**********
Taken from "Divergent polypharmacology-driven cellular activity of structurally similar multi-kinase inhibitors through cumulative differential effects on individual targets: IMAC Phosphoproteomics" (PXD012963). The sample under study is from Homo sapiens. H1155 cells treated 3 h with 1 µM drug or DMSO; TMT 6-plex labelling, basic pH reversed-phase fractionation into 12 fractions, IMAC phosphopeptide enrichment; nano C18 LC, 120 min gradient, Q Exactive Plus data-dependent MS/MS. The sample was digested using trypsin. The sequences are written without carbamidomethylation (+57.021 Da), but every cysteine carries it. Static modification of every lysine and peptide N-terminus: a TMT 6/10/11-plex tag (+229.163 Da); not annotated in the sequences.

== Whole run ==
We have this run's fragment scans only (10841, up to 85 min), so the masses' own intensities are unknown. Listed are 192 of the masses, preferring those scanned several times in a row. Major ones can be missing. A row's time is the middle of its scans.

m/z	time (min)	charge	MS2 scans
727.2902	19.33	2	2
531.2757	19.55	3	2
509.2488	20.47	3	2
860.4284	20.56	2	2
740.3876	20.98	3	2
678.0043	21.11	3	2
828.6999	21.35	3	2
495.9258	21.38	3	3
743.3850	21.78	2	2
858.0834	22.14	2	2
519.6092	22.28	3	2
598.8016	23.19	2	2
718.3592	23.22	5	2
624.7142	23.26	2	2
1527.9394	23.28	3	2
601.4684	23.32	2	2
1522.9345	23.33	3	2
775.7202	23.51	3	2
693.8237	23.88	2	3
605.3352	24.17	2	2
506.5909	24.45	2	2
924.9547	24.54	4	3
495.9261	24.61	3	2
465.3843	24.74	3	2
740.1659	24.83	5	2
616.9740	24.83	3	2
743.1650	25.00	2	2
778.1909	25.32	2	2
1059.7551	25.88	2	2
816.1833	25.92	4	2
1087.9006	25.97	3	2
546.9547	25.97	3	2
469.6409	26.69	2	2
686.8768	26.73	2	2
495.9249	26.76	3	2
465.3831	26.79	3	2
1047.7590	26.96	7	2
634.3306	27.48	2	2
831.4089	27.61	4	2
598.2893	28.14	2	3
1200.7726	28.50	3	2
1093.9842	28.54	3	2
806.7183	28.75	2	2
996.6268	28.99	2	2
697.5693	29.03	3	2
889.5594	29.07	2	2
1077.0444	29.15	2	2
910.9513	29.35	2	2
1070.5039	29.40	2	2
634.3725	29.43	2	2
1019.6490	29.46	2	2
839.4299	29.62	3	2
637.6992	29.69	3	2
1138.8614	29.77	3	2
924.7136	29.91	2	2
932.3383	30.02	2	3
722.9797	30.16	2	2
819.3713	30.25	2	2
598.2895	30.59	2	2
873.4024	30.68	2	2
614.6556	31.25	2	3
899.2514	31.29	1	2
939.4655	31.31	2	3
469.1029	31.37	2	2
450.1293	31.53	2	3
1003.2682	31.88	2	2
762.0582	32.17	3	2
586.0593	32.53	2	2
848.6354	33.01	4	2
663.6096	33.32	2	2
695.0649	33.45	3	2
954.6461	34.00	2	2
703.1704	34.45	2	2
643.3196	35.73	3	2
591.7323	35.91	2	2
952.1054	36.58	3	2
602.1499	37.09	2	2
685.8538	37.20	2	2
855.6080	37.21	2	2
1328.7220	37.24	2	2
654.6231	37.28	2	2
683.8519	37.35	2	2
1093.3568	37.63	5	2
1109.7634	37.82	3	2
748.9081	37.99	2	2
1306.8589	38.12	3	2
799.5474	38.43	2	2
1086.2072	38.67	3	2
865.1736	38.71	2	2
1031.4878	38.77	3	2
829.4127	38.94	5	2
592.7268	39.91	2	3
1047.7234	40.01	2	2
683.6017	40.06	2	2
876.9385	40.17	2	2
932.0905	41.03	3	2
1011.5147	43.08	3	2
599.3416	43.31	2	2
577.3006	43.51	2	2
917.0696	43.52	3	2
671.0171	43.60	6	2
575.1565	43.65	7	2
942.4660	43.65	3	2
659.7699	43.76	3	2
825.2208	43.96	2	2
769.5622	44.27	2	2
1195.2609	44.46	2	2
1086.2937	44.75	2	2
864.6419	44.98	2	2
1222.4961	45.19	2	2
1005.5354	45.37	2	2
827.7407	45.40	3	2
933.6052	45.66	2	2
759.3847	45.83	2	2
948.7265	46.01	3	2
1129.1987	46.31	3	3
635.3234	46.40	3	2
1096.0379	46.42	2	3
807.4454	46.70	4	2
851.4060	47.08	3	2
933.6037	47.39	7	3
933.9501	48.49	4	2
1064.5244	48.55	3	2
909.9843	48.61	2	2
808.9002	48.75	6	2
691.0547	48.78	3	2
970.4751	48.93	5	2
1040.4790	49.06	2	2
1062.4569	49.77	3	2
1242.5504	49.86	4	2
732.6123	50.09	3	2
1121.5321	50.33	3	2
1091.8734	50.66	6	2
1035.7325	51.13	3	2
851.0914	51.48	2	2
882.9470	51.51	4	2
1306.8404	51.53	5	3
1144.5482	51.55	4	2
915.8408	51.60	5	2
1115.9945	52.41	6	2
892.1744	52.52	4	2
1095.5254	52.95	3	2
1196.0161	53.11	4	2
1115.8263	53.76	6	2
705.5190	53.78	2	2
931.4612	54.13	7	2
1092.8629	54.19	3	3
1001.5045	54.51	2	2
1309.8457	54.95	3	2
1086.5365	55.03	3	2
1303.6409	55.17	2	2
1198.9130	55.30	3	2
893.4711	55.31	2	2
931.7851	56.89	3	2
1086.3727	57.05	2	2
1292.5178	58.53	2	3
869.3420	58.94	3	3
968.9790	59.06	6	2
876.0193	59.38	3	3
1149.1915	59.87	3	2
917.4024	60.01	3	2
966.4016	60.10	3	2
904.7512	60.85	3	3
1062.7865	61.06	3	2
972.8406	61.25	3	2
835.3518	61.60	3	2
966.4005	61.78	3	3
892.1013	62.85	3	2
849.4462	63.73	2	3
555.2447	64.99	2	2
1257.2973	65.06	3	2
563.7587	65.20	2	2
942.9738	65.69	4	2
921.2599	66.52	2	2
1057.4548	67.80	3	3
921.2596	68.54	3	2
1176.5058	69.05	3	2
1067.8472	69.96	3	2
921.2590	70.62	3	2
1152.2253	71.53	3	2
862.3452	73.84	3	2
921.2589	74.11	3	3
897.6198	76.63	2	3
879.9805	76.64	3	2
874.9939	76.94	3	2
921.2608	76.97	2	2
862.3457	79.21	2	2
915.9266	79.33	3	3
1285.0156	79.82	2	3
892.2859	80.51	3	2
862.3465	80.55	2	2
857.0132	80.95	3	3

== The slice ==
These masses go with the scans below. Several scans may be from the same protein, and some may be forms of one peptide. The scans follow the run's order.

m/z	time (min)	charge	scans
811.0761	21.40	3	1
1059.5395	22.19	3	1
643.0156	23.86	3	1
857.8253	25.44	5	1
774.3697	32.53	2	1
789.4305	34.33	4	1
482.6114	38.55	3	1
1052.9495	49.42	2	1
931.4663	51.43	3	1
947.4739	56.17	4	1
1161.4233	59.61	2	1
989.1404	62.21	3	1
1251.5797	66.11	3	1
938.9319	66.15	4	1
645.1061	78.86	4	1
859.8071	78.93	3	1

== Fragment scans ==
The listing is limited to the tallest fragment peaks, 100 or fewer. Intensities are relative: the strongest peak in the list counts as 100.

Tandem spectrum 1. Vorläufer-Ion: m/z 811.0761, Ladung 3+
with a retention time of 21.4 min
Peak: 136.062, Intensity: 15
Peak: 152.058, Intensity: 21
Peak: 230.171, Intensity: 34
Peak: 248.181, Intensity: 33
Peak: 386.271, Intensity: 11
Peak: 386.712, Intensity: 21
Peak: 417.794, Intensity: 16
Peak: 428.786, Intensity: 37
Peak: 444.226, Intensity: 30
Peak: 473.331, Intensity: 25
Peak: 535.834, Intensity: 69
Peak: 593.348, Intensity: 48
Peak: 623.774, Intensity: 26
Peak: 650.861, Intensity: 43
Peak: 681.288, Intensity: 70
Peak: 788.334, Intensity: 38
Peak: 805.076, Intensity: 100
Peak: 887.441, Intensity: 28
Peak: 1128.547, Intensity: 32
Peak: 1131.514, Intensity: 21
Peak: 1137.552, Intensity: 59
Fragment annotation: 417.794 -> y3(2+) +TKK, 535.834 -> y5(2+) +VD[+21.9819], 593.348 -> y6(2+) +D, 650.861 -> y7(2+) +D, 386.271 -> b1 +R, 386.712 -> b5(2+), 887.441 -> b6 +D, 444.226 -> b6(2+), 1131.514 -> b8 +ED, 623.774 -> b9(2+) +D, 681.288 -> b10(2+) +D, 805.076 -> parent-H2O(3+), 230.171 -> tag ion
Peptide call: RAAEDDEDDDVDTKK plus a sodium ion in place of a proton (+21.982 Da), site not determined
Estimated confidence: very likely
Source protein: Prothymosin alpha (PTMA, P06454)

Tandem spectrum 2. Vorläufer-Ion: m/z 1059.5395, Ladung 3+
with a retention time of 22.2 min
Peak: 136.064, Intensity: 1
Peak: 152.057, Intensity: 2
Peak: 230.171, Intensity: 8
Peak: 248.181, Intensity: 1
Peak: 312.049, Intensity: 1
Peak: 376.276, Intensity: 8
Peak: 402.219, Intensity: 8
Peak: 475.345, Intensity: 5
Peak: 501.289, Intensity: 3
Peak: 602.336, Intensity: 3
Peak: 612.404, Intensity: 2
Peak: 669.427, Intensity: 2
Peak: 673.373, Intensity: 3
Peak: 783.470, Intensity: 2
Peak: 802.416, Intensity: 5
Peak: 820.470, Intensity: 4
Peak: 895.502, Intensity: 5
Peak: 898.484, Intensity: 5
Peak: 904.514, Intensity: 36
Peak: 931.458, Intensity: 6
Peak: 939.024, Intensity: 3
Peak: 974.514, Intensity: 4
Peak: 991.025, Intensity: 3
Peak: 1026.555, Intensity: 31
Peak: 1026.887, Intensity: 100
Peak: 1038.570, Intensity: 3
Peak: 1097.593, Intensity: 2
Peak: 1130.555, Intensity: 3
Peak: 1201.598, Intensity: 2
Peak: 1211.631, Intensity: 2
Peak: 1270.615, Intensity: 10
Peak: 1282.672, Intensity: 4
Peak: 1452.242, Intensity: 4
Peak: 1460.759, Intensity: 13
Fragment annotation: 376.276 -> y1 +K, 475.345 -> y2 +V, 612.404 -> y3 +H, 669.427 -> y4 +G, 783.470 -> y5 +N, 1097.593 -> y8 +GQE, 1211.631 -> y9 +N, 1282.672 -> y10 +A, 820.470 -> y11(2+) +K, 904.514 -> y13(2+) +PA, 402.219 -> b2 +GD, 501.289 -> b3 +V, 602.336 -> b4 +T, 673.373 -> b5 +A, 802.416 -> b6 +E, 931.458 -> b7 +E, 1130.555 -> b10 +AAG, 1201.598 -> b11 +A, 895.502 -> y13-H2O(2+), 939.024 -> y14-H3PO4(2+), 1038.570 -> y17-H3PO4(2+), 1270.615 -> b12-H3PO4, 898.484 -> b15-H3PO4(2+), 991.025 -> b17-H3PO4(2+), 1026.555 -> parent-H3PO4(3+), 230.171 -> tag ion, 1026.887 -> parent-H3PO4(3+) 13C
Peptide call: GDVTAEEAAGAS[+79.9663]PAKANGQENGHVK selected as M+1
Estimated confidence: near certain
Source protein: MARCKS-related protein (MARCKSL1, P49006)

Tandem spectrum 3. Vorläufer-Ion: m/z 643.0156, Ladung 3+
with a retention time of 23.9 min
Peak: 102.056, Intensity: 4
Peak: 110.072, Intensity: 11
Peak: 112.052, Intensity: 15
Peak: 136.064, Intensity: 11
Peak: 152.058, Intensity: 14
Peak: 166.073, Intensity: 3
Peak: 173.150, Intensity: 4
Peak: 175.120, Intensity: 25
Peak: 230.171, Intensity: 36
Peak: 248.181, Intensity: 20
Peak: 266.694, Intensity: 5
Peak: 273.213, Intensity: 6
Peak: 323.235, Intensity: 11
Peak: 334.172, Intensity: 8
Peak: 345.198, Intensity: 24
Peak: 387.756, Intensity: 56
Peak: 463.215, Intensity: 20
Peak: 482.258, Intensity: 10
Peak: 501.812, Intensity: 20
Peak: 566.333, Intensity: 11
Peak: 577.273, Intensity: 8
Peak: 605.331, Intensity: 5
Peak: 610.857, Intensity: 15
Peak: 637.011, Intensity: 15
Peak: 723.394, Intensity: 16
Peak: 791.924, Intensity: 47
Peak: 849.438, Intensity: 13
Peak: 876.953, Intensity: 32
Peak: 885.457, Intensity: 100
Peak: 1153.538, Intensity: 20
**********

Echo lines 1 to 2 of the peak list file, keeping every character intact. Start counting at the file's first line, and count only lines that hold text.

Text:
Taken from "Divergent polypharmacology-driven cellular activity of structurally similar multi-kinase inhibitors through cumulative differential effects on individual targets: IMAC Phosphoproteomics" (PXD012963). The sample under study is from Homo sapiens. H1155 cells treated 3 h with 1 µM drug or DMSO; TMT 6-plex labelling, basic pH reversed-phase fractionation into 12 fractions, IMAC phosphopeptide enrichment; nano C18 LC, 120 min gradient, Q Exactive Plus data-dependent MS/MS. The sample was digested using trypsin. The sequences are written without carbamidomethylation (+57.021 Da), but every cysteine carries it. Static modification of every lysine and peptide N-terminus: a TMT 6/10/11-plex tag (+229.163 Da); not annotated in the sequences.

== Whole run ==